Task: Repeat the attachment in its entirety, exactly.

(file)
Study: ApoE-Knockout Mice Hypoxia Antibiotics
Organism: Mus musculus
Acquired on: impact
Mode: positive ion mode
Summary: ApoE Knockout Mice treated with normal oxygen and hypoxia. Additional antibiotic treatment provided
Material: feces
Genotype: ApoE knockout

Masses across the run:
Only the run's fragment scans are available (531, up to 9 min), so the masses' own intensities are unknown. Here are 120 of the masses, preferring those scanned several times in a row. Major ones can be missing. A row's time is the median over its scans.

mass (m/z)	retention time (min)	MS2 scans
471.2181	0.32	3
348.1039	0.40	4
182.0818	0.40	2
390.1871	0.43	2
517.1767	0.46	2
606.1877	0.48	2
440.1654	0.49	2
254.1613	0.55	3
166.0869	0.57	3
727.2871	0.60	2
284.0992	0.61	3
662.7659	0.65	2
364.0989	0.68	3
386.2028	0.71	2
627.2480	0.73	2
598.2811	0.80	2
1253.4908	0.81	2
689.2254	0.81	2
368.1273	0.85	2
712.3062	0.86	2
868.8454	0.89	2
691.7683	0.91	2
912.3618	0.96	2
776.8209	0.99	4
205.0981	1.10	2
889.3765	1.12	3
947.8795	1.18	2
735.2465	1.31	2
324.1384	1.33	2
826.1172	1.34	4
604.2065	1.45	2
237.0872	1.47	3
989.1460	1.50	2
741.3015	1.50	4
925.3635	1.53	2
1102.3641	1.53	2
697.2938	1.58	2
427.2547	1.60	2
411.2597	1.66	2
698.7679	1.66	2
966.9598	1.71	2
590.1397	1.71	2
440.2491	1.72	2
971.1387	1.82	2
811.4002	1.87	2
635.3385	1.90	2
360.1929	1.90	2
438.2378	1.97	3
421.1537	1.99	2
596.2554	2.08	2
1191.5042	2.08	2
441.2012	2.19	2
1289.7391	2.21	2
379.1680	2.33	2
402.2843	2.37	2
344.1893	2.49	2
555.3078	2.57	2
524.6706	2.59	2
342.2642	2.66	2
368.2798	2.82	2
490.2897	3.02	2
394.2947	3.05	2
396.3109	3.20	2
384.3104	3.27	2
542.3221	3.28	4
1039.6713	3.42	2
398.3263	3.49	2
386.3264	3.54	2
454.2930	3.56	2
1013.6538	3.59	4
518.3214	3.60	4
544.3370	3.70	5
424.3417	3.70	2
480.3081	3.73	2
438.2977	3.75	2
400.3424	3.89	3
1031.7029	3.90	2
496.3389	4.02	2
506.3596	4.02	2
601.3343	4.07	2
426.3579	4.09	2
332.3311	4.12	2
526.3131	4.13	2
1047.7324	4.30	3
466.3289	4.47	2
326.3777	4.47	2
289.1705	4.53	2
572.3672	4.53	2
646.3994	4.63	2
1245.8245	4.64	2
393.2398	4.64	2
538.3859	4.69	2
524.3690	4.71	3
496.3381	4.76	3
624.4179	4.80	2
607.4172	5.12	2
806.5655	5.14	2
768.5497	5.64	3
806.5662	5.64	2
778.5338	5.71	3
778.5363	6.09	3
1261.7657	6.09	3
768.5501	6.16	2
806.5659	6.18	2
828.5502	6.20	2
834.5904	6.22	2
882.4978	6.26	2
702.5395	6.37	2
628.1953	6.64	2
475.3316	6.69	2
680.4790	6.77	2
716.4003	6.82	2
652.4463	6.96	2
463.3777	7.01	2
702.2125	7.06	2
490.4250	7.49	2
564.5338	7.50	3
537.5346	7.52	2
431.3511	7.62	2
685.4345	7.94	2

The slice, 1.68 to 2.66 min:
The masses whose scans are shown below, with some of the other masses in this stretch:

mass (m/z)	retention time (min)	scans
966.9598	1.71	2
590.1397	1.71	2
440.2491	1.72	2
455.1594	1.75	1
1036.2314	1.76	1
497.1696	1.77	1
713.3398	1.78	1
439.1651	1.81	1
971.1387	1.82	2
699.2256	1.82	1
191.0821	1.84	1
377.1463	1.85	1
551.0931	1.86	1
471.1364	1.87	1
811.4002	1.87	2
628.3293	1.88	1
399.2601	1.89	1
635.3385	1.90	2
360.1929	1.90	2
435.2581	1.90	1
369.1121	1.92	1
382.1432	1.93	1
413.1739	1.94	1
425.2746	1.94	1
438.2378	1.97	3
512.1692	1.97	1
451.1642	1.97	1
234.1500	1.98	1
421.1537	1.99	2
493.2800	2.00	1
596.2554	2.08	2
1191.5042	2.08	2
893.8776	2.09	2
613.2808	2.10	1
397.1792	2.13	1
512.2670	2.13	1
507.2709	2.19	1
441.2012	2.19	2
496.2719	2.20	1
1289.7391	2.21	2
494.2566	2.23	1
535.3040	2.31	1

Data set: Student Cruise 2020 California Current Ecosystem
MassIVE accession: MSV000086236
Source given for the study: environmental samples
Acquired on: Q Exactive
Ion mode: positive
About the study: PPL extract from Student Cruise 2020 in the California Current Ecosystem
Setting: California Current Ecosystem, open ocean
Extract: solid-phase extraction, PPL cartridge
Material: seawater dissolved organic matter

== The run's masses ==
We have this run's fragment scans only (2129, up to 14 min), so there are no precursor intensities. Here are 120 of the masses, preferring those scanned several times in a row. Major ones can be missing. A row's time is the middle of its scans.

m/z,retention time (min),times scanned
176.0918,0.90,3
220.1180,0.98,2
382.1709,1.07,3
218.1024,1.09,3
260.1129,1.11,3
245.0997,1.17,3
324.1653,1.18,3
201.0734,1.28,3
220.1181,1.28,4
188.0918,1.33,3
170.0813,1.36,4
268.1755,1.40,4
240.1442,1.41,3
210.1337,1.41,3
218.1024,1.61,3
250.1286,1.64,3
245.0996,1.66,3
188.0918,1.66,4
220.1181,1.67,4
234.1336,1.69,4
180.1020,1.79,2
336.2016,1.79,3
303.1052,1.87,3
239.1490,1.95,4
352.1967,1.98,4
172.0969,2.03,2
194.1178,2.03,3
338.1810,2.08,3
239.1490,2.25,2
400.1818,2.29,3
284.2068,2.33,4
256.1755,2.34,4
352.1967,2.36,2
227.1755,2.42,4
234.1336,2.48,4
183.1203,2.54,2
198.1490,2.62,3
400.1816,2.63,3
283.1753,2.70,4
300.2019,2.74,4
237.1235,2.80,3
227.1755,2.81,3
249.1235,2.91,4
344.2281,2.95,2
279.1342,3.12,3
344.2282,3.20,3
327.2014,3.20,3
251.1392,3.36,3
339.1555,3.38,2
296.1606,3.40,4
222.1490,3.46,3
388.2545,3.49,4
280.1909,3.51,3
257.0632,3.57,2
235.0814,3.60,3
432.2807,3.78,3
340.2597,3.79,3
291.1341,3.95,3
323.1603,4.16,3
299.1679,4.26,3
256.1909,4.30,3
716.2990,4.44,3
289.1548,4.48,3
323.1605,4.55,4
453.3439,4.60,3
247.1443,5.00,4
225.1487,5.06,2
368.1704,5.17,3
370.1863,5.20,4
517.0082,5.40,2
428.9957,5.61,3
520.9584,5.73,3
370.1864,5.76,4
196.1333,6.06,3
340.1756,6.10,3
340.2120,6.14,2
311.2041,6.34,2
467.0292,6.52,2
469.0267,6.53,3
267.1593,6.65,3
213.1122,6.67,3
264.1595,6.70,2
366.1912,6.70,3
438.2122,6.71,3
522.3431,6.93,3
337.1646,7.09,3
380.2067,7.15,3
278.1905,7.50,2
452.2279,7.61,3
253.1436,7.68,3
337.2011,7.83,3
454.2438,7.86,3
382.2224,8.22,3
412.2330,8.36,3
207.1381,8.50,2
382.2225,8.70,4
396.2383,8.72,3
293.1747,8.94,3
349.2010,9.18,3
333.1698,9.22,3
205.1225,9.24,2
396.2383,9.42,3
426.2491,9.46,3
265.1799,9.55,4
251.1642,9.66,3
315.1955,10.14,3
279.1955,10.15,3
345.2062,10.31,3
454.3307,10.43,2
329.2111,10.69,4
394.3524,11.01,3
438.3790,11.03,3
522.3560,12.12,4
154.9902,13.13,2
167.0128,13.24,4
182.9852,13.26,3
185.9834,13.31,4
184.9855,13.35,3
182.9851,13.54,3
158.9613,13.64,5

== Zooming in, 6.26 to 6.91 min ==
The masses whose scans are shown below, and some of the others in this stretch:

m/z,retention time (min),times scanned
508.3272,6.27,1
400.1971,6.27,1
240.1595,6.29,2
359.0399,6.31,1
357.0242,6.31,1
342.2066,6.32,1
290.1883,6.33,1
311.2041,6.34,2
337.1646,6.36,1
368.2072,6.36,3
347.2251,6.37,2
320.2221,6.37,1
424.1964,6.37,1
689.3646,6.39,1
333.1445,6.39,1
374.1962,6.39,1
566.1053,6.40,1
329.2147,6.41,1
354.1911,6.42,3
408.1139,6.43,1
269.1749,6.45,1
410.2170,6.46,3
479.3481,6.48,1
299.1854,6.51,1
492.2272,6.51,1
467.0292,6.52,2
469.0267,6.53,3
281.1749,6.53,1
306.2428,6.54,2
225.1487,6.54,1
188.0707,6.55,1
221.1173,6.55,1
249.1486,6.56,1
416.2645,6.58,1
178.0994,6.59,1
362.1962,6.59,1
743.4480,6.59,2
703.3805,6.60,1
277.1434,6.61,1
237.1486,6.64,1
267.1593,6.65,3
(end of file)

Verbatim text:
Study: ApoE-Knockout Mice Hypoxia Antibiotics
Organism: Mus musculus
Acquired on: impact
Mode: positive ion mode
Summary: ApoE Knockout Mice treated with normal oxygen and hypoxia. Additional antibiotic treatment provided
Material: feces
Genotype: ApoE knockout

Masses across the run:
Only the run's fragment scans are available (531, up to 9 min), so the masses' own intensities are unknown. Here are 120 of the masses, preferring those scanned several times in a row. Major ones can be missing. A row's time is the median over its scans.

mass (m/z)	retention time (min)	MS2 scans
471.2181	0.32	3
348.1039	0.40	4
182.0818	0.40	2
390.1871	0.43	2
517.1767	0.46	2
606.1877	0.48	2
440.1654	0.49	2
254.1613	0.55	3
166.0869	0.57	3
727.2871	0.60	2
284.0992	0.61	3
662.7659	0.65	2
364.0989	0.68	3
386.2028	0.71	2
627.2480	0.73	2
598.2811	0.80	2
1253.4908	0.81	2
689.2254	0.81	2
368.1273	0.85	2
712.3062	0.86	2
868.8454	0.89	2
691.7683	0.91	2
912.3618	0.96	2
776.8209	0.99	4
205.0981	1.10	2
889.3765	1.12	3
947.8795	1.18	2
735.2465	1.31	2
324.1384	1.33	2
826.1172	1.34	4
604.2065	1.45	2
237.0872	1.47	3
989.1460	1.50	2
741.3015	1.50	4
925.3635	1.53	2
1102.3641	1.53	2
697.2938	1.58	2
427.2547	1.60	2
411.2597	1.66	2
698.7679	1.66	2
966.9598	1.71	2
590.1397	1.71	2
440.2491	1.72	2
971.1387	1.82	2
811.4002	1.87	2
635.3385	1.90	2
360.1929	1.90	2
438.2378	1.97	3
421.1537	1.99	2
596.2554	2.08	2
1191.5042	2.08	2
441.2012	2.19	2
1289.7391	2.21	2
379.1680	2.33	2
402.2843	2.37	2
344.1893	2.49	2
555.3078	2.57	2
524.6706	2.59	2
342.2642	2.66	2
368.2798	2.82	2
490.2897	3.02	2
394.2947	3.05	2
396.3109	3.20	2
384.3104	3.27	2
542.3221	3.28	4
1039.6713	3.42	2
398.3263	3.49	2
386.3264	3.54	2
454.2930	3.56	2
1013.6538	3.59	4
518.3214	3.60	4
544.3370	3.70	5
424.3417	3.70	2
480.3081	3.73	2
438.2977	3.75	2
400.3424	3.89	3
1031.7029	3.90	2
496.3389	4.02	2
506.3596	4.02	2
601.3343	4.07	2
426.3579	4.09	2
332.3311	4.12	2
526.3131	4.13	2
1047.7324	4.30	3
466.3289	4.47	2
326.3777	4.47	2
289.1705	4.53	2
572.3672	4.53	2
646.3994	4.63	2
1245.8245	4.64	2
393.2398	4.64	2
538.3859	4.69	2
524.3690	4.71	3
496.3381	4.76	3
624.4179	4.80	2
607.4172	5.12	2
806.5655	5.14	2
768.5497	5.64	3
806.5662	5.64	2
778.5338	5.71	3
778.5363	6.09	3
1261.7657	6.09	3
768.5501	6.16	2
806.5659	6.18	2
828.5502	6.20	2
834.5904	6.22	2
882.4978	6.26	2
702.5395	6.37	2
628.1953	6.64	2
475.3316	6.69	2
680.4790	6.77	2
716.4003	6.82	2
652.4463	6.96	2
463.3777	7.01	2
702.2125	7.06	2
490.4250	7.49	2
564.5338	7.50	3
537.5346	7.52	2
431.3511	7.62	2
685.4345	7.94	2

The slice, 1.68 to 2.66 min:
The masses whose scans are shown below, with some of the other masses in this stretch:

mass (m/z)	retention time (min)	scans
966.9598	1.71	2
590.1397	1.71	2
440.2491	1.72	2
455.1594	1.75	1
1036.2314	1.76	1
497.1696	1.77	1
713.3398	1.78	1
439.1651	1.81	1
971.1387	1.82	2
699.2256	1.82	1
191.0821	1.84	1
377.1463	1.85	1
551.0931	1.86	1
471.1364	1.87	1
811.4002	1.87	2
628.3293	1.88	1
399.2601	1.89	1
635.3385	1.90	2
360.1929	1.90	2
435.2581	1.90	1
369.1121	1.92	1
382.1432	1.93	1
413.1739	1.94	1
425.2746	1.94	1
438.2378	1.97	3
512.1692	1.97	1
451.1642	1.97	1
234.1500	1.98	1
421.1537	1.99	2
493.2800	2.00	1
596.2554	2.08	2
1191.5042	2.08	2
893.8776	2.09	2
613.2808	2.10	1
397.1792	2.13	1
512.2670	2.13	1
507.2709	2.19	1
441.2012	2.19	2
496.2719	2.20	1
1289.7391	2.21	2
494.2566	2.23	1
535.3040	2.31	1

Data set: Student Cruise 2020 California Current Ecosystem
MassIVE accession: MSV000086236
Source given for the study: environmental samples
Acquired on: Q Exactive
Ion mode: positive
About the study: PPL extract from Student Cruise 2020 in the California Current Ecosystem
Setting: California Current Ecosystem, open ocean
Extract: solid-phase extraction, PPL cartridge
Material: seawater dissolved organic matter

== The run's masses ==
We have this run's fragment scans only (2129, up to 14 min), so there are no precursor intensities. Here are 120 of the masses, preferring those scanned several times in a row. Major ones can be missing. A row's time is the middle of its scans.

m/z,retention time (min),times scanned
176.0918,0.90,3
220.1180,0.98,2
382.1709,1.07,3
218.1024,1.09,3
260.1129,1.11,3
245.0997,1.17,3
324.1653,1.18,3
201.0734,1.28,3
220.1181,1.28,4
188.0918,1.33,3
170.0813,1.36,4
268.1755,1.40,4
240.1442,1.41,3
210.1337,1.41,3
218.1024,1.61,3
250.1286,1.64,3
245.0996,1.66,3
188.0918,1.66,4
220.1181,1.67,4
234.1336,1.69,4
180.1020,1.79,2
336.2016,1.79,3
303.1052,1.87,3
239.1490,1.95,4
352.1967,1.98,4
172.0969,2.03,2
194.1178,2.03,3
338.1810,2.08,3
239.1490,2.25,2
400.1818,2.29,3
284.2068,2.33,4
256.1755,2.34,4
352.1967,2.36,2
227.1755,2.42,4
234.1336,2.48,4
183.1203,2.54,2
198.1490,2.62,3
400.1816,2.63,3
283.1753,2.70,4
300.2019,2.74,4
237.1235,2.80,3
227.1755,2.81,3
249.1235,2.91,4
344.2281,2.95,2
279.1342,3.12,3
344.2282,3.20,3
327.2014,3.20,3
251.1392,3.36,3
339.1555,3.38,2
296.1606,3.40,4
222.1490,3.46,3
388.2545,3.49,4
280.1909,3.51,3
257.0632,3.57,2
235.0814,3.60,3
432.2807,3.78,3
340.2597,3.79,3
291.1341,3.95,3
323.1603,4.16,3
299.1679,4.26,3
256.1909,4.30,3
716.2990,4.44,3
289.1548,4.48,3
323.1605,4.55,4
453.3439,4.60,3
247.1443,5.00,4
225.1487,5.06,2
368.1704,5.17,3
370.1863,5.20,4
517.0082,5.40,2
428.9957,5.61,3
520.9584,5.73,3
370.1864,5.76,4
196.1333,6.06,3
340.1756,6.10,3
340.2120,6.14,2
311.2041,6.34,2
467.0292,6.52,2
469.0267,6.53,3
267.1593,6.65,3
213.1122,6.67,3
264.1595,6.70,2
366.1912,6.70,3
438.2122,6.71,3
522.3431,6.93,3
337.1646,7.09,3
380.2067,7.15,3
278.1905,7.50,2
452.2279,7.61,3
253.1436,7.68,3
337.2011,7.83,3
454.2438,7.86,3
382.2224,8.22,3
412.2330,8.36,3
207.1381,8.50,2
382.2225,8.70,4
396.2383,8.72,3
293.1747,8.94,3
349.2010,9.18,3
333.1698,9.22,3
205.1225,9.24,2
396.2383,9.42,3
426.2491,9.46,3
265.1799,9.55,4
251.1642,9.66,3
315.1955,10.14,3
279.1955,10.15,3
345.2062,10.31,3
454.3307,10.43,2
329.2111,10.69,4
394.3524,11.01,3
438.3790,11.03,3
522.3560,12.12,4
154.9902,13.13,2
167.0128,13.24,4
182.9852,13.26,3
185.9834,13.31,4
184.9855,13.35,3
182.9851,13.54,3
158.9613,13.64,5

== Zooming in, 6.26 to 6.91 min ==
The masses whose scans are shown below, and some of the others in this stretch:

m/z,retention time (min),times scanned
508.3272,6.27,1
400.1971,6.27,1
240.1595,6.29,2
359.0399,6.31,1
357.0242,6.31,1
342.2066,6.32,1
290.1883,6.33,1
311.2041,6.34,2
337.1646,6.36,1
368.2072,6.36,3
347.2251,6.37,2
320.2221,6.37,1
424.1964,6.37,1
689.3646,6.39,1
333.1445,6.39,1
374.1962,6.39,1
566.1053,6.40,1
329.2147,6.41,1
354.1911,6.42,3
408.1139,6.43,1
269.1749,6.45,1
410.2170,6.46,3
479.3481,6.48,1
299.1854,6.51,1
492.2272,6.51,1
467.0292,6.52,2
469.0267,6.53,3
281.1749,6.53,1
306.2428,6.54,2
225.1487,6.54,1
188.0707,6.55,1
221.1173,6.55,1
249.1486,6.56,1
416.2645,6.58,1
178.0994,6.59,1
362.1962,6.59,1
743.4480,6.59,2
703.3805,6.60,1
277.1434,6.61,1
237.1486,6.64,1
267.1593,6.65,3